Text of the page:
The Chatham Pier Fish Market also looked like an amazing place to grab some fresh seafood!

From the Fish Pier, it’s 100% worth walking south along Shore Rd to see how the other half lives. 

This stretch in front of the Chatham Bars Inn was probably the most outrageously beautiful place I saw on Cape Cod. And exactly what I thought it would be like. 

Definitely in an over the top manicured way. 

Woods Hole

Down at the southwestern tip of Cape Cod, Woods Hole is a quaint little place to come for lunch or dinner. 

I drove out to see the lighthouse and then we had lunch at Landfall where I had probably the best lobster roll of the trip. 

Woods Hole is also a mecca of ocean research. It’s home to the Woods Hole Oceanographic Institute (basically the Harvard of the ocean) and the Woods Hole Science Aquarium (the oldest public aquarium in the country – since 1875). 

Lobster Rolls & Clam Chowder

I pretty much had clam chowder and lobster rolls for every meal while I was on Cape Cod. Plus a few other things ; )

A few places I liked: 

The Quarterdeck in Falmouth: Clam chowder, fried broccoli, shrimp scampi, and halibut were all 10/10

Hot Chocolate Sparrow in Orleans: A great coffee shop and bakery in Orleans on the way out to Provincetown. Great breakfast sandwiches and sooooo many dessert options. 

Lobster Pot in Provincetown: A P-Town institution. Amazing chowder and lobster rolls with even better views. 

West Falmouth Market in West Falmouth: Muffins, donuts, and pastries!

Landfall Restaurant in Woods Hole: The only cold lobster roll I had and also probably the best of the whole trip. 

Tips for Staying at AutoCamp Cape Cod

Okay, back to AutoCamp…

Here’s a few things to know about what to expect: 

It’s a luxury property with plenty of amenities, but make no mistake…it still feels like camping. I mostly noticed it in terms of space. The Airstreams are well laid out, but there’s just not a lot of room for luggage. If there are only two people in the Airstream, you can use the futon to lay out your suitcases, but if you’ve got more than two people, then somebody is going to be sleeping there. So you may need to think about how you pack. Normally when you’re camping, you’re coming via car from not terribly far away and you’ll probably only have minimal clothes and cosmetics and more gear, but if you’re traveling from a farther distance (not uncommon since AutoCamps are located in destination areas) you may want to unpack what you’ll need for your stay and store your luggage in your vehicle.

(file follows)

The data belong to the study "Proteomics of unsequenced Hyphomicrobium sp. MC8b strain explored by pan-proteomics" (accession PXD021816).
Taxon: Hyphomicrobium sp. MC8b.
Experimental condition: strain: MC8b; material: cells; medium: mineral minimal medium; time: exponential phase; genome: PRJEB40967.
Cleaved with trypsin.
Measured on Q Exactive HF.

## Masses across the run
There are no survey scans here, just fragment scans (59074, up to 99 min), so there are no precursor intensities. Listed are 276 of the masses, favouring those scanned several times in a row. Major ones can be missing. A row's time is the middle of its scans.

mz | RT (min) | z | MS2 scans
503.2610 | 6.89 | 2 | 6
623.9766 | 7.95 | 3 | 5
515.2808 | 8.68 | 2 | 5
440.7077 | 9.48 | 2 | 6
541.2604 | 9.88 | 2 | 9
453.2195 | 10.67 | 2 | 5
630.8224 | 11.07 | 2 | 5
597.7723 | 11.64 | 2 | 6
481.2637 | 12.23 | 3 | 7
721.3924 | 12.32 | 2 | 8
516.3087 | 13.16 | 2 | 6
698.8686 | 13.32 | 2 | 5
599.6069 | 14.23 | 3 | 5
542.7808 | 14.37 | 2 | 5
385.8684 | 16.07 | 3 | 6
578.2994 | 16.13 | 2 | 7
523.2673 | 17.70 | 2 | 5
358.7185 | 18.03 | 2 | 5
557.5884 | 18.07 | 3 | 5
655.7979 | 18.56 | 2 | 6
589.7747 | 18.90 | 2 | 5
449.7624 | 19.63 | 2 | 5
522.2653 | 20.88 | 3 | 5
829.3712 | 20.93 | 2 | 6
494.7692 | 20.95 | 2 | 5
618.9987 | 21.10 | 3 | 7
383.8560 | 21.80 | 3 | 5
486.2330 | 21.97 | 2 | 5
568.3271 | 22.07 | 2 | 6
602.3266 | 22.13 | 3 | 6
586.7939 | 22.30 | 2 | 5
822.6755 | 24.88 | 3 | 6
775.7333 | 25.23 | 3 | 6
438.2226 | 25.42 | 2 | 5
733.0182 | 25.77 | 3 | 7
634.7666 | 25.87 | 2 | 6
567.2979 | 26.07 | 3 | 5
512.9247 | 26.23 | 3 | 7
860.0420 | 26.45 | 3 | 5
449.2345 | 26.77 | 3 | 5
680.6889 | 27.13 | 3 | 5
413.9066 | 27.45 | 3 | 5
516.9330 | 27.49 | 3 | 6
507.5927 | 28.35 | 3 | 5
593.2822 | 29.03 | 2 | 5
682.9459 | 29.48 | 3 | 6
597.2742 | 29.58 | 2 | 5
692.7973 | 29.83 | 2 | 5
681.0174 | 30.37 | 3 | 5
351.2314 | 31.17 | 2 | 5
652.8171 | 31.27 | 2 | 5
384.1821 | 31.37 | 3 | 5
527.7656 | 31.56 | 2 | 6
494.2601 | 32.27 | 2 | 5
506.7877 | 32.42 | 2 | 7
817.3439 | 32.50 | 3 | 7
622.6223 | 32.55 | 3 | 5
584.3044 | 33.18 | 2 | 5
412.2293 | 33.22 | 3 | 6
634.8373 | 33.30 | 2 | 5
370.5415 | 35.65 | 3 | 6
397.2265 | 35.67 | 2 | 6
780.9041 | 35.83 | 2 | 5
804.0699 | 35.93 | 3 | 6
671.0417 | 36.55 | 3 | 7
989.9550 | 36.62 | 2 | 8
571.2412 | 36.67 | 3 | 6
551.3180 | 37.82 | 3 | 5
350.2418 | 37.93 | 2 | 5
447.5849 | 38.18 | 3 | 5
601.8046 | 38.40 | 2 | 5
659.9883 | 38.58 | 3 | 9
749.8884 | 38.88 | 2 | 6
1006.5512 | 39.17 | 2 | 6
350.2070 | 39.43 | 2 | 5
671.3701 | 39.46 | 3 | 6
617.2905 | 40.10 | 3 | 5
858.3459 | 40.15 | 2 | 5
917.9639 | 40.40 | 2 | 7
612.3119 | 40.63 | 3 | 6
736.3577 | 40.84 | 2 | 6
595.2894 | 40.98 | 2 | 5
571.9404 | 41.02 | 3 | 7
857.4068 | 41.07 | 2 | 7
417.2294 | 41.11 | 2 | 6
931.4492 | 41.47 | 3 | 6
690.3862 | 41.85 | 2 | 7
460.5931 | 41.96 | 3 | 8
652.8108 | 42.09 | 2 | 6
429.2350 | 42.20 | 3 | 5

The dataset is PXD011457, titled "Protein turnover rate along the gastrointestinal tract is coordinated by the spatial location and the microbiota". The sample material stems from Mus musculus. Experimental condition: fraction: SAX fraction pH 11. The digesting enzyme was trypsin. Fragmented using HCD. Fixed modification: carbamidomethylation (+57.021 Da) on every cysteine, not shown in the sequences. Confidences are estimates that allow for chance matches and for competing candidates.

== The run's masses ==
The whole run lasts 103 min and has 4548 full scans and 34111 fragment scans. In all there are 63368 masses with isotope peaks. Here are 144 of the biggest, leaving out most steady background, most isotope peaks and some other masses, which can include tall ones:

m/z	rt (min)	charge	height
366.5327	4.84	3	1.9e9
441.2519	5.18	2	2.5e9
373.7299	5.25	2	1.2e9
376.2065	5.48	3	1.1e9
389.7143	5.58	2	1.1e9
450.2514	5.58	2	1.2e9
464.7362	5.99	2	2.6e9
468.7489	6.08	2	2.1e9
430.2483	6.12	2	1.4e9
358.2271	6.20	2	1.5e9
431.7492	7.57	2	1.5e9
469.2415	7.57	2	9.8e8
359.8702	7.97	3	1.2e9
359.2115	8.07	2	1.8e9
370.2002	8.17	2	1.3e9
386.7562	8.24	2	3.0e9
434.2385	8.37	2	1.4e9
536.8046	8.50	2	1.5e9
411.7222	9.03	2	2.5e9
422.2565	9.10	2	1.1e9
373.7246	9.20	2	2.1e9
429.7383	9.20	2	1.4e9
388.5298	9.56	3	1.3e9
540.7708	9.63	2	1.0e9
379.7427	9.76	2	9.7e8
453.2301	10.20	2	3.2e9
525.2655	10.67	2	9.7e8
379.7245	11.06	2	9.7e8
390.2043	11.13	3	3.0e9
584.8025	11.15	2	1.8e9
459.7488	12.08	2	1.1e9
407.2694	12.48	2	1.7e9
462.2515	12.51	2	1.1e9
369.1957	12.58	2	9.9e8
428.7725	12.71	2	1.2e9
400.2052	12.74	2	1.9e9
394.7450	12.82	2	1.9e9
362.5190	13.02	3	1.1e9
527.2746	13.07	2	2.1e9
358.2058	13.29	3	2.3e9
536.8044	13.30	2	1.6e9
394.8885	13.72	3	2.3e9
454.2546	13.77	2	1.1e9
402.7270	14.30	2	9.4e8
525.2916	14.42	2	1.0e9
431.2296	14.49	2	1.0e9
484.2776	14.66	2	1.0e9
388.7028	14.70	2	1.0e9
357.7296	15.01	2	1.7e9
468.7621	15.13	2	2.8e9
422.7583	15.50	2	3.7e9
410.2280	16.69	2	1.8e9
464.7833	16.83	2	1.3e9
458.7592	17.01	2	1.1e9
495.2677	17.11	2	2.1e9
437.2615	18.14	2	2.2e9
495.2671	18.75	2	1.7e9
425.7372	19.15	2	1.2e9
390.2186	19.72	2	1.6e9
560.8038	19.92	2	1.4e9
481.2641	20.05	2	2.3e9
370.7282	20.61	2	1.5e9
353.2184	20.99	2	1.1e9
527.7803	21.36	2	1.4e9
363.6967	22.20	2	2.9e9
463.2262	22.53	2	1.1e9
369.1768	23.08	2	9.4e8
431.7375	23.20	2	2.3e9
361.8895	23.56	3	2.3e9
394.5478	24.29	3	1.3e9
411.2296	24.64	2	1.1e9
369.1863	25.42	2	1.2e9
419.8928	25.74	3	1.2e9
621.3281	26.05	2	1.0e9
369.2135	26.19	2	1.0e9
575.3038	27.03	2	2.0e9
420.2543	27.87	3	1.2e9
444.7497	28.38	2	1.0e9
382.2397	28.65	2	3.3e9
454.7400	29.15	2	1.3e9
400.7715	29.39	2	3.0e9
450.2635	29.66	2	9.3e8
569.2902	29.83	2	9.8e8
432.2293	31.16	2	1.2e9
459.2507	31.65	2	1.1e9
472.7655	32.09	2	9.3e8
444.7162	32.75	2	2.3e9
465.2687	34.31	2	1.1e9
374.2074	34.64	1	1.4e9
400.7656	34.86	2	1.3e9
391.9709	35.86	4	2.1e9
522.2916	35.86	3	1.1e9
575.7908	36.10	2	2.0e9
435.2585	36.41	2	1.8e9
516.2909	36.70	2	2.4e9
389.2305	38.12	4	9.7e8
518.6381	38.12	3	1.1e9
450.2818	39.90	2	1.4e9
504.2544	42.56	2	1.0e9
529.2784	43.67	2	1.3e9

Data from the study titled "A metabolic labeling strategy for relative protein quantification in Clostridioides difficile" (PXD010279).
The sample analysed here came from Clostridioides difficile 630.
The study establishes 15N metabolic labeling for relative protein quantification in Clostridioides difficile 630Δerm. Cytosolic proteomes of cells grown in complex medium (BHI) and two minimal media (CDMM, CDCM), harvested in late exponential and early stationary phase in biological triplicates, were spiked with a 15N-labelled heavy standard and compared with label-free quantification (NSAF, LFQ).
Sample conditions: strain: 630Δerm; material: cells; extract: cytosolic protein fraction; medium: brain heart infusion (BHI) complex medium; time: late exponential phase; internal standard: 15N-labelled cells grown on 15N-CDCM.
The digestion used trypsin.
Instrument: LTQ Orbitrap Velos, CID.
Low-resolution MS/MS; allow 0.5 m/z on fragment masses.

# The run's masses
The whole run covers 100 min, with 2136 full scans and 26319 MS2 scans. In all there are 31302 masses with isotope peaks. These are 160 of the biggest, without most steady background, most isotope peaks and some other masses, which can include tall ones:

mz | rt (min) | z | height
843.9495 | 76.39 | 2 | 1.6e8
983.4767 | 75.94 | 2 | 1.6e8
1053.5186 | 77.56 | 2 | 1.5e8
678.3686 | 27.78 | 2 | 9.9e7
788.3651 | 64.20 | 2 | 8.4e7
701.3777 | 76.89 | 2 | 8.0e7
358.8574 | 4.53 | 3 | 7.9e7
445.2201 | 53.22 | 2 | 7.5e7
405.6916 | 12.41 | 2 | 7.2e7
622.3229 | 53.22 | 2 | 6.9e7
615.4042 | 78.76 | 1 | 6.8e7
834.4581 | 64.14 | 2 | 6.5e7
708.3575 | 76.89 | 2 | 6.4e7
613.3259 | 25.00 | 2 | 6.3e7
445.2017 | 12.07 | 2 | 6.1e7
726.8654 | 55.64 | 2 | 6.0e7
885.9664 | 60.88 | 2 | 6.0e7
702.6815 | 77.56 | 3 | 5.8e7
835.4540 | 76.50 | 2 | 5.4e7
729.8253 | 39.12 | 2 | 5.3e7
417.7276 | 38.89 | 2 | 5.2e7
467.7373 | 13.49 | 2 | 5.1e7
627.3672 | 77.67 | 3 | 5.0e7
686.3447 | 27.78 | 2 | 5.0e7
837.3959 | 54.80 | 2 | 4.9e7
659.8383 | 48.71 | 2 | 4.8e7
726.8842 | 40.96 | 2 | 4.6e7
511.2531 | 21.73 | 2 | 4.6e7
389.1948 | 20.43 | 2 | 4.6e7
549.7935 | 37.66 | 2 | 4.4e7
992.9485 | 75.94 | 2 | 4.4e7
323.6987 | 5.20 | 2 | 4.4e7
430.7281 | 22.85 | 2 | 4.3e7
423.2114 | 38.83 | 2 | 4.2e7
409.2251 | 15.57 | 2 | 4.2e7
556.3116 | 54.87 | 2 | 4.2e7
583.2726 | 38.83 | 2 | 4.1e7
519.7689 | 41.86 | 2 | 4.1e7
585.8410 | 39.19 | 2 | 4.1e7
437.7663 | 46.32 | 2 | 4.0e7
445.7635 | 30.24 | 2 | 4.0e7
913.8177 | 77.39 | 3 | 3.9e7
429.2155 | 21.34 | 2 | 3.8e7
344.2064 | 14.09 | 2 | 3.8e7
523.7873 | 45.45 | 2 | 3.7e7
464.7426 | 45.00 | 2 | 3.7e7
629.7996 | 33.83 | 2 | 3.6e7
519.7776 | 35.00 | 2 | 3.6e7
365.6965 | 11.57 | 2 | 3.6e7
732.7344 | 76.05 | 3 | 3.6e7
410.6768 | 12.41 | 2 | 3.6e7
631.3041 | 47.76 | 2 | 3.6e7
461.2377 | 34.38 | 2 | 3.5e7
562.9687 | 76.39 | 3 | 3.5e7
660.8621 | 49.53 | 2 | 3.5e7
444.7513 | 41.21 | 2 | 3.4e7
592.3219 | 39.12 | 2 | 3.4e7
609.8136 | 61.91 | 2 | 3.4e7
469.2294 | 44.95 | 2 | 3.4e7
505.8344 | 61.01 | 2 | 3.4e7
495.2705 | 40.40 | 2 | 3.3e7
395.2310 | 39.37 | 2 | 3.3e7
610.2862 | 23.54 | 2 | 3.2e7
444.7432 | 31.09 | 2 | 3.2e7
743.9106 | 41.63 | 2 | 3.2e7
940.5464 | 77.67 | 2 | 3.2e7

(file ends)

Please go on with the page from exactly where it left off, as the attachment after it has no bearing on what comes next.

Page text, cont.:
There are some food options on property, but I wouldn’t rely on them. There’s a tiny market with a few snacks and drinks. They put out coffee, tea, and granola in the mornings, and they have a counter where you can order some food (breakfast sandwiches in the mornings, flatbreads, etc.) but it’s not a full fledged restaurant. They also had a food truck in the evenings on the weekend, but it was super backed up and we waited a long time to get food. It’s nice that they have some options if you’re in a pinch, but I wouldn’t plan on having meals onsite. 

Also, part of what makes the AutoCamp charming is that they don’t allow cars back near the campsites. It’s foot traffic only, but that also means that you’ll have to carry your bags and gear from your vehicle in the parking lot all the way to your Airstream. They provide little wagons to use, but it’s just something to be aware of. 

For a bit about the location: AutoCamp is located in Falmouth on the west side of Cape Cod. It felt way more lowkey and less crowded than other places we went on Cape Cod and it’s also quite a bit closer than the outer cape if you’re coming from Boston. I drove all over Cape Cod and was able to see a lot in the few days I was there. 

And lastly, I want to give a shoutout to Peter! He checked me in when I arrived and was so helpful throughout my whole stay giving me recommendations for things to do and where to go across the whole cape. If you run into him during your stay, definitely just do whatever he recommends! ; ) 

Add Cape Cod to Your Travel List

Like I said, this was my first trip to New England and I LOVED getting to visit an entirely new part of the country. 

While so many New Englanders come to Cape Cod for a local beach getaway, it’s still 100% a place I would recommend for people who have to travel much farther. While I probably wouldn’t choose to head to Cape Cod for my annual beach vacation, I LOVED spending time exploring a new place with a completely unique culture. 

The clapboard houses, dunes, lobster rolls and chowder, hydrangeas, whales, early American history…it really is unlike any place I’ve ever been before. 

It’s nothing like Oklahoma ; ) 

I chose to do this trip in July because my #1 priority was getting to see the hydrangeas at their peak bloom, but if that’s not important to you, I think this would be a great early fall getaway!